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Städel Museum

Seven Hundred Years of European Art

The Städel Museum in Frankfurt houses half of all famous German paintings: Goethe in the Roman Campagna. (The other one hangs in Hamburg.) It was painted by Johann Heinrich Wilhelm Tischbein, who happened to be in the right place at the right time to portray the right person to bring him fame, and if it were not for Goethe, it would likely have been just another supersized portrait. Named after its founder Johann Friedrich Städel, a bachelor merchant & banker who, ‘in God’s name’, left his substantial art collection to his fellow citizens of Frankfurt after his death in 1816, the Städel Museum today provides a rich survey of 700 years of European art, spanning the Middle Ages to the present. It holds one of the most important collections in Germany, comprising numerous excellent paintings, sculptures, drawings, prints & photographs.

Johann Heinrich Wilhelm Tischbein: Goethe in the Roman Campagna
Goethe in the Roman Campagna (1787)

There is no escape; when you enter the museum, you have to see Tischbein’s Goethe, which is exciting anyway, and while you’re at it, also have a look at the portrait that Andy Warhol made of him. Other collection highlights include Jan van Eyck’s Lucca Madonna & Ecce Homo by Hieronymus Bosch, Botticelli’s idealized portrait of a lady & Titian’s portrait of a young man, Albrecht Dürer’s rhino & Lucas Cranach’s Venus, Rembrandt’s self-portrait etching at a window & The Geographer by Johannes Vermeer, Monet’s Houses by the Bank of the River Zaan & The Courtyard of the Orphanage in Amsterdam by Max Liebermann, Ernst Ludwig Kirchner’s Nude with Hat & Dog Lying in the Snow by Franz Marc, Jean Dubuffet’s Tapié grand-duc & Jean Fautrier’s Grand nu, Boat Trip by Gerhard Richter & Rainer Fetting’s First Painting of the Wall, and Wolfgang Tillmans’ Freischwimmer № 54 & Horde by Daniel Richter.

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Tischbein Crash Course: If you ever see a Tischbein painting other than the one above, it’s likely by another Tischbein. In the 18th & 19th centuries the family produced over two dozen artists & artisans, a third of them women, who were active throughout Germany & elsewhere in Europe. Its three foremost members are Johann Heinrich Wilhelm (1751–1829), known for his painting of Goethe, his uncle Johann Heinrich (1722–1789) from Kassel, and his cousin Johann Friedrich August (1750–1812) from Leipzig. To keep all the family’s Johanns apart, uncle Johann Heinrich Tischbein the Elder called his nephews Friedrich & Wilhelm; art historians, who are on a first-name basis with only Michelangelo, Raphael, Titian & Rembrandt, talk about the Kassel, Leipzig & Goethe (or Naples) Tischbein respectively.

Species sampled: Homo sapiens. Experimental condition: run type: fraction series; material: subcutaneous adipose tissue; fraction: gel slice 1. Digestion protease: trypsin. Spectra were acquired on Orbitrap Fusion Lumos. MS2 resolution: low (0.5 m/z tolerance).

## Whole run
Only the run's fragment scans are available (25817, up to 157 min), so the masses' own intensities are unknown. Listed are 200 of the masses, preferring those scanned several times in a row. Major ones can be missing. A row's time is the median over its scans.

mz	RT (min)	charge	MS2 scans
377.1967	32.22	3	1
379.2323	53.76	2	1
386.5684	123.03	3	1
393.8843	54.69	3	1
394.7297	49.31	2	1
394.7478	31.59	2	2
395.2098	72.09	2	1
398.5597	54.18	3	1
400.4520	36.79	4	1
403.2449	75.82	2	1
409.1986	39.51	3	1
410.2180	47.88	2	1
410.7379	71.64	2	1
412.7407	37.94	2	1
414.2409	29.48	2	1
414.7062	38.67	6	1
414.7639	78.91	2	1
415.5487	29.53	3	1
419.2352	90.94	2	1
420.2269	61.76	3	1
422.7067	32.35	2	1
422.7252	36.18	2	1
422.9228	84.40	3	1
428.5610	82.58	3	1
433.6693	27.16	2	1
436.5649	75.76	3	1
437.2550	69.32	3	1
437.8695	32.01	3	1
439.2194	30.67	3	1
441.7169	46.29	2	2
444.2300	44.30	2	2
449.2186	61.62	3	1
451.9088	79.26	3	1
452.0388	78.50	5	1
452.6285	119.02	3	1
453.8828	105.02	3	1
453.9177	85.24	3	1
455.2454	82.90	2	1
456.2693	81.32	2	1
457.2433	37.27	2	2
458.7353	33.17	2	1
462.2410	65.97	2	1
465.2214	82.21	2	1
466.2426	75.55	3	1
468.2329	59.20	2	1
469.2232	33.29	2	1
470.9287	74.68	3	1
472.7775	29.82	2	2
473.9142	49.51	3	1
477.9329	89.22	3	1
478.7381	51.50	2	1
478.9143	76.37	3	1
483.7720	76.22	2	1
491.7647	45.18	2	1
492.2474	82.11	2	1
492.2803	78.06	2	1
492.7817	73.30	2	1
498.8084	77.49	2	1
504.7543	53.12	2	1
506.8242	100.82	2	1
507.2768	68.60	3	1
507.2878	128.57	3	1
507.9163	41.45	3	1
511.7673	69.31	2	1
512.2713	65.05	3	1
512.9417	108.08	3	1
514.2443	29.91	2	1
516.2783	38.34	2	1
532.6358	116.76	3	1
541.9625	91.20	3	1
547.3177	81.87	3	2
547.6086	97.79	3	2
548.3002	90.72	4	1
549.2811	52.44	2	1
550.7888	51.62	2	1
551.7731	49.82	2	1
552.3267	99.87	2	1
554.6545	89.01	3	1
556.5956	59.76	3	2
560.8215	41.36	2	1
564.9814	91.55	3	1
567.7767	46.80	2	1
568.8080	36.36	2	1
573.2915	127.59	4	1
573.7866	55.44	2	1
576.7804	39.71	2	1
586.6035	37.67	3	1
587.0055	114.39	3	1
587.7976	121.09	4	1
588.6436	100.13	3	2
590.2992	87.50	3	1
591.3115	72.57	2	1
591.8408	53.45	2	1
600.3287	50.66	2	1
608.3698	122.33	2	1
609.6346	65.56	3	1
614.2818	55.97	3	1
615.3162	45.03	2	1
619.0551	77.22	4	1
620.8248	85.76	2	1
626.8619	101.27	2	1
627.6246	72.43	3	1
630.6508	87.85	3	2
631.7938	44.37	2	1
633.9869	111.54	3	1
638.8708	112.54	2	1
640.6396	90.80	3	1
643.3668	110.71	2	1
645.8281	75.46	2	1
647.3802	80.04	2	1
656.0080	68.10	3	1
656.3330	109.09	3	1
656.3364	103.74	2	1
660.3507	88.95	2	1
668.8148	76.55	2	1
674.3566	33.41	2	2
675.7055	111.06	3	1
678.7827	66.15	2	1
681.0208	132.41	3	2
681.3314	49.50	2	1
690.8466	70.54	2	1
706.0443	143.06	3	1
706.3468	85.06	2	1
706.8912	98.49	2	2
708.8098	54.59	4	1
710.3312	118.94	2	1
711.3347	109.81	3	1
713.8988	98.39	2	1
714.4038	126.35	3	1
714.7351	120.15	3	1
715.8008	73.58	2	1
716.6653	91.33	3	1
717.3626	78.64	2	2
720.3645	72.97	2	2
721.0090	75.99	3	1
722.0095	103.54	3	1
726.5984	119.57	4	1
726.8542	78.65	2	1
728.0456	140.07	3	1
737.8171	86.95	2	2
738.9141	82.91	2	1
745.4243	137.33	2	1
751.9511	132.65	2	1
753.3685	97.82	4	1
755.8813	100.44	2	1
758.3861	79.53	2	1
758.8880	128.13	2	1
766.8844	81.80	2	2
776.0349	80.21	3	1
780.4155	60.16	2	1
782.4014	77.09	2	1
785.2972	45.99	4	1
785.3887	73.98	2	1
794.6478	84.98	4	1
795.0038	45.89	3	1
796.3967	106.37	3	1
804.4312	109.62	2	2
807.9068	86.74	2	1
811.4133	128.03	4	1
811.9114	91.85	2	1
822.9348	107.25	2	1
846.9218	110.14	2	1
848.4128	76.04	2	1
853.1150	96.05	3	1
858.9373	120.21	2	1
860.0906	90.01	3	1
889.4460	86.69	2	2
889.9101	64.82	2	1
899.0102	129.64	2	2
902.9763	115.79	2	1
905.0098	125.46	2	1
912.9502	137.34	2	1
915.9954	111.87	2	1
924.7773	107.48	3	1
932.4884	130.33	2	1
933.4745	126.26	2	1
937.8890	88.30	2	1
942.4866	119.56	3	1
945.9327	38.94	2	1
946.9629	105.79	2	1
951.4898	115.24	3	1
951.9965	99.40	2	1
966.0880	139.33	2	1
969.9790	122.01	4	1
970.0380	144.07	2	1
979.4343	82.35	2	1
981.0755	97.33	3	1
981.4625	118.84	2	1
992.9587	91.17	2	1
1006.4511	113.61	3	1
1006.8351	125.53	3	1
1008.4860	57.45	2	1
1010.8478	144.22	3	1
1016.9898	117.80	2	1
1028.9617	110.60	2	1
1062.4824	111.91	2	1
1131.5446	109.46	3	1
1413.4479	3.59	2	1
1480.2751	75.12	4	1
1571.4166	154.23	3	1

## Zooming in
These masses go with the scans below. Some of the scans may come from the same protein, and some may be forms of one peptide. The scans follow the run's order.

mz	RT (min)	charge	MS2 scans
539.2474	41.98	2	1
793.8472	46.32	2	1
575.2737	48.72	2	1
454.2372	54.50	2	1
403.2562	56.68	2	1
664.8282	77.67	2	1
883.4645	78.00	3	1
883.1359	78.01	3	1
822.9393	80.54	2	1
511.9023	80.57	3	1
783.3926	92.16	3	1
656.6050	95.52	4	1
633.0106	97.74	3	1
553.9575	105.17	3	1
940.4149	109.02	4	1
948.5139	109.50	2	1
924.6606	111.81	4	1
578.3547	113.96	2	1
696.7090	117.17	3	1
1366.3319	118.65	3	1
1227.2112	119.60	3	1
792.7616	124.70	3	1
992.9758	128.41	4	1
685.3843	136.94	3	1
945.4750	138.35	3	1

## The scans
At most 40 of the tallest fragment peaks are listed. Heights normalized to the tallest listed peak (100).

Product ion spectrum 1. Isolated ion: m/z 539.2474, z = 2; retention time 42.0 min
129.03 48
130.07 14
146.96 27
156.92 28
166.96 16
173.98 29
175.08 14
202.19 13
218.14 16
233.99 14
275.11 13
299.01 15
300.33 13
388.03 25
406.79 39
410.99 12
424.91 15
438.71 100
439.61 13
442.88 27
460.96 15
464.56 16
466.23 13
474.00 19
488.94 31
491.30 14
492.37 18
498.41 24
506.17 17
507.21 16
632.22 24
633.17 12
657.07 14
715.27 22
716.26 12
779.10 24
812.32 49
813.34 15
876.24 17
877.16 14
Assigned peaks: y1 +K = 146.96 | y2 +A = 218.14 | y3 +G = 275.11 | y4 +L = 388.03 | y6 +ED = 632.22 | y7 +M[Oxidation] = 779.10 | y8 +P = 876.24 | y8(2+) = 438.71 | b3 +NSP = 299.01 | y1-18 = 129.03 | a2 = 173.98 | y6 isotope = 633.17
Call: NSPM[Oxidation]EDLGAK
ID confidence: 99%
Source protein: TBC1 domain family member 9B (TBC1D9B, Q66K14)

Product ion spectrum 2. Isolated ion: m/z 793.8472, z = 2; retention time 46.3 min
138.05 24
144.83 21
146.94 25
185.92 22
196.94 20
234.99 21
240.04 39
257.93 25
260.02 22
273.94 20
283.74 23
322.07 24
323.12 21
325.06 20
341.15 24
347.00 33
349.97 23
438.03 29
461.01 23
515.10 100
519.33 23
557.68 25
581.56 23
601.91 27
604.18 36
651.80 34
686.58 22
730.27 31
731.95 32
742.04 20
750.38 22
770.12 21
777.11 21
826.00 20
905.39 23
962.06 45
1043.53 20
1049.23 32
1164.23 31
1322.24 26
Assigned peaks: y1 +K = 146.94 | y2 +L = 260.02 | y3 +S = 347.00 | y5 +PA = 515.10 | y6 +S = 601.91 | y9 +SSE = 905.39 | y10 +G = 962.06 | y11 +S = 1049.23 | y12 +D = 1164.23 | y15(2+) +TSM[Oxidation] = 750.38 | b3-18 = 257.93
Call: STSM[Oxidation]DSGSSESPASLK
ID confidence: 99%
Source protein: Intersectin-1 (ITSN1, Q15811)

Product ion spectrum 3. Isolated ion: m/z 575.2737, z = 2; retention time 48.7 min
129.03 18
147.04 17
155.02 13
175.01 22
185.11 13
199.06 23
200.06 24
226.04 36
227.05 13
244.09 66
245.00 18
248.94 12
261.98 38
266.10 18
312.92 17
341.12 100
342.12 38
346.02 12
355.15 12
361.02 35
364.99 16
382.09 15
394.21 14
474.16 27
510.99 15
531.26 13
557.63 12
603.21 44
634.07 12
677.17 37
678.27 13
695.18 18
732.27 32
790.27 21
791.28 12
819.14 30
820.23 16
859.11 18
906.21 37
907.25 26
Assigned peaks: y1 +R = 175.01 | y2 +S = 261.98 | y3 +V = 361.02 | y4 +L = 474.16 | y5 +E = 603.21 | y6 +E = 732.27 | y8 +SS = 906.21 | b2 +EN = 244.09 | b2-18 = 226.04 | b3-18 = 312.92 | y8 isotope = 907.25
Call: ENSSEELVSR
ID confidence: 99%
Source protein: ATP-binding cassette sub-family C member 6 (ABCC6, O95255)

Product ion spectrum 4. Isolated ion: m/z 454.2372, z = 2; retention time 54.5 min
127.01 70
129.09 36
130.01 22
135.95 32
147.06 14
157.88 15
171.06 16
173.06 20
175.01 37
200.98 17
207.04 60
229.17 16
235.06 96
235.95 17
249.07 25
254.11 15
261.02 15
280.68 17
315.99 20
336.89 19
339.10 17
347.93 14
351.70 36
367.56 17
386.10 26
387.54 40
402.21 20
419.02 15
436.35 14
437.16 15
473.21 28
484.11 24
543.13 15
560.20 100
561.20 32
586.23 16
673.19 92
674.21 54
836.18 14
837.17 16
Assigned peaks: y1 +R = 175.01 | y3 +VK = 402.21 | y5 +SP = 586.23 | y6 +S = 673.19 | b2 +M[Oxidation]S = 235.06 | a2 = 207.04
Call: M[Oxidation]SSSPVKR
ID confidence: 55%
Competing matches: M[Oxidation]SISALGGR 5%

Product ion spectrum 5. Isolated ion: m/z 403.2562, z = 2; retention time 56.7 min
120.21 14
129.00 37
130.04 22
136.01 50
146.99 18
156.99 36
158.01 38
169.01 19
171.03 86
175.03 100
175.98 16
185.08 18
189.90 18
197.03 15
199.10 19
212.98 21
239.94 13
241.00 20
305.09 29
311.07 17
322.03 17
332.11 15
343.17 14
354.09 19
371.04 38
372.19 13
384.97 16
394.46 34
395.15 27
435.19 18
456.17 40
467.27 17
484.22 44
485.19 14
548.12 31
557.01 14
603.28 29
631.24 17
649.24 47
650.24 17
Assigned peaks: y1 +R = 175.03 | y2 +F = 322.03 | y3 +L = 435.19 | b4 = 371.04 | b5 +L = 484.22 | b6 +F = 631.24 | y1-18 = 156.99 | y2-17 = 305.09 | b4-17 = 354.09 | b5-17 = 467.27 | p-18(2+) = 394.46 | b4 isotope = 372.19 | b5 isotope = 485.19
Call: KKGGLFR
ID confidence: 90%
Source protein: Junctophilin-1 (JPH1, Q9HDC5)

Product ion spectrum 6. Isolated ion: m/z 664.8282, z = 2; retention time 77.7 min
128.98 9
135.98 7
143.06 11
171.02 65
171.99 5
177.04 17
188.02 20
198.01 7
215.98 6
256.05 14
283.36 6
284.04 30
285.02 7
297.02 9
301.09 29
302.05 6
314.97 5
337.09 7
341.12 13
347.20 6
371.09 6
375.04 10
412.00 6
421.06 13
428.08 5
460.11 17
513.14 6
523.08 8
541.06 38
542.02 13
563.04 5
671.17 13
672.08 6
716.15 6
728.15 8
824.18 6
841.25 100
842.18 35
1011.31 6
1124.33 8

Zu meinen Lieblingswerken im Städel gehört die topografische Zeichnung Die Hooglandse Kerk in Leiden des Künstlers Cornelis Pronk (1691–1759). Diese Zeichnung gibt den Blick aus dem Inneren der ursprünglich mittelalterlichen, auf einem künstlichen Hügel errichteten ringförmigen Burg von Leiden wieder. Von dort blickt man durch ein weit geöffnetes Tor auf den monumentalen Kirchenbau der Hooglandse Kerk. Die beeindruckende Größe des spätgotischen Bauwerks bezeugt das Vorhaben, Leiden zum dritten Bischofssitz der Niederlande zu machen. Diese Pläne wurden jedoch 1535 aufgegeben und die Arbeiten an der Kirche beendet.


Besides most of the pictures mentioned above, my favourites at the Städel are Deodato Orlandi’s St John the Evangelist Mourning (c. 1310–20), Quentin Massys’ portrait of a scholar (c. 1525–30), By the Window (1890–1) by Fritz von Uhde, Kirchner’s Two Women by a Sink (1913), Josef Albers’ Study for Homage to the Square (1957), and Self-Portrait with Monkey (2001) by Maria Lassnig.


Gerhard Richter’s Kahnfahrt (1965), a painted reproduction of a newspaper photo, may be one of the Städel’s highlights, but Betty is one of the best-known subjects in his oeuvre. The copy here at the Städel is a very-limited-edition print (1991) of a painting (1988) that Richter made based on a photograph (1978) of his 11-year-old daughter — a print of a photo of a painting of a photo.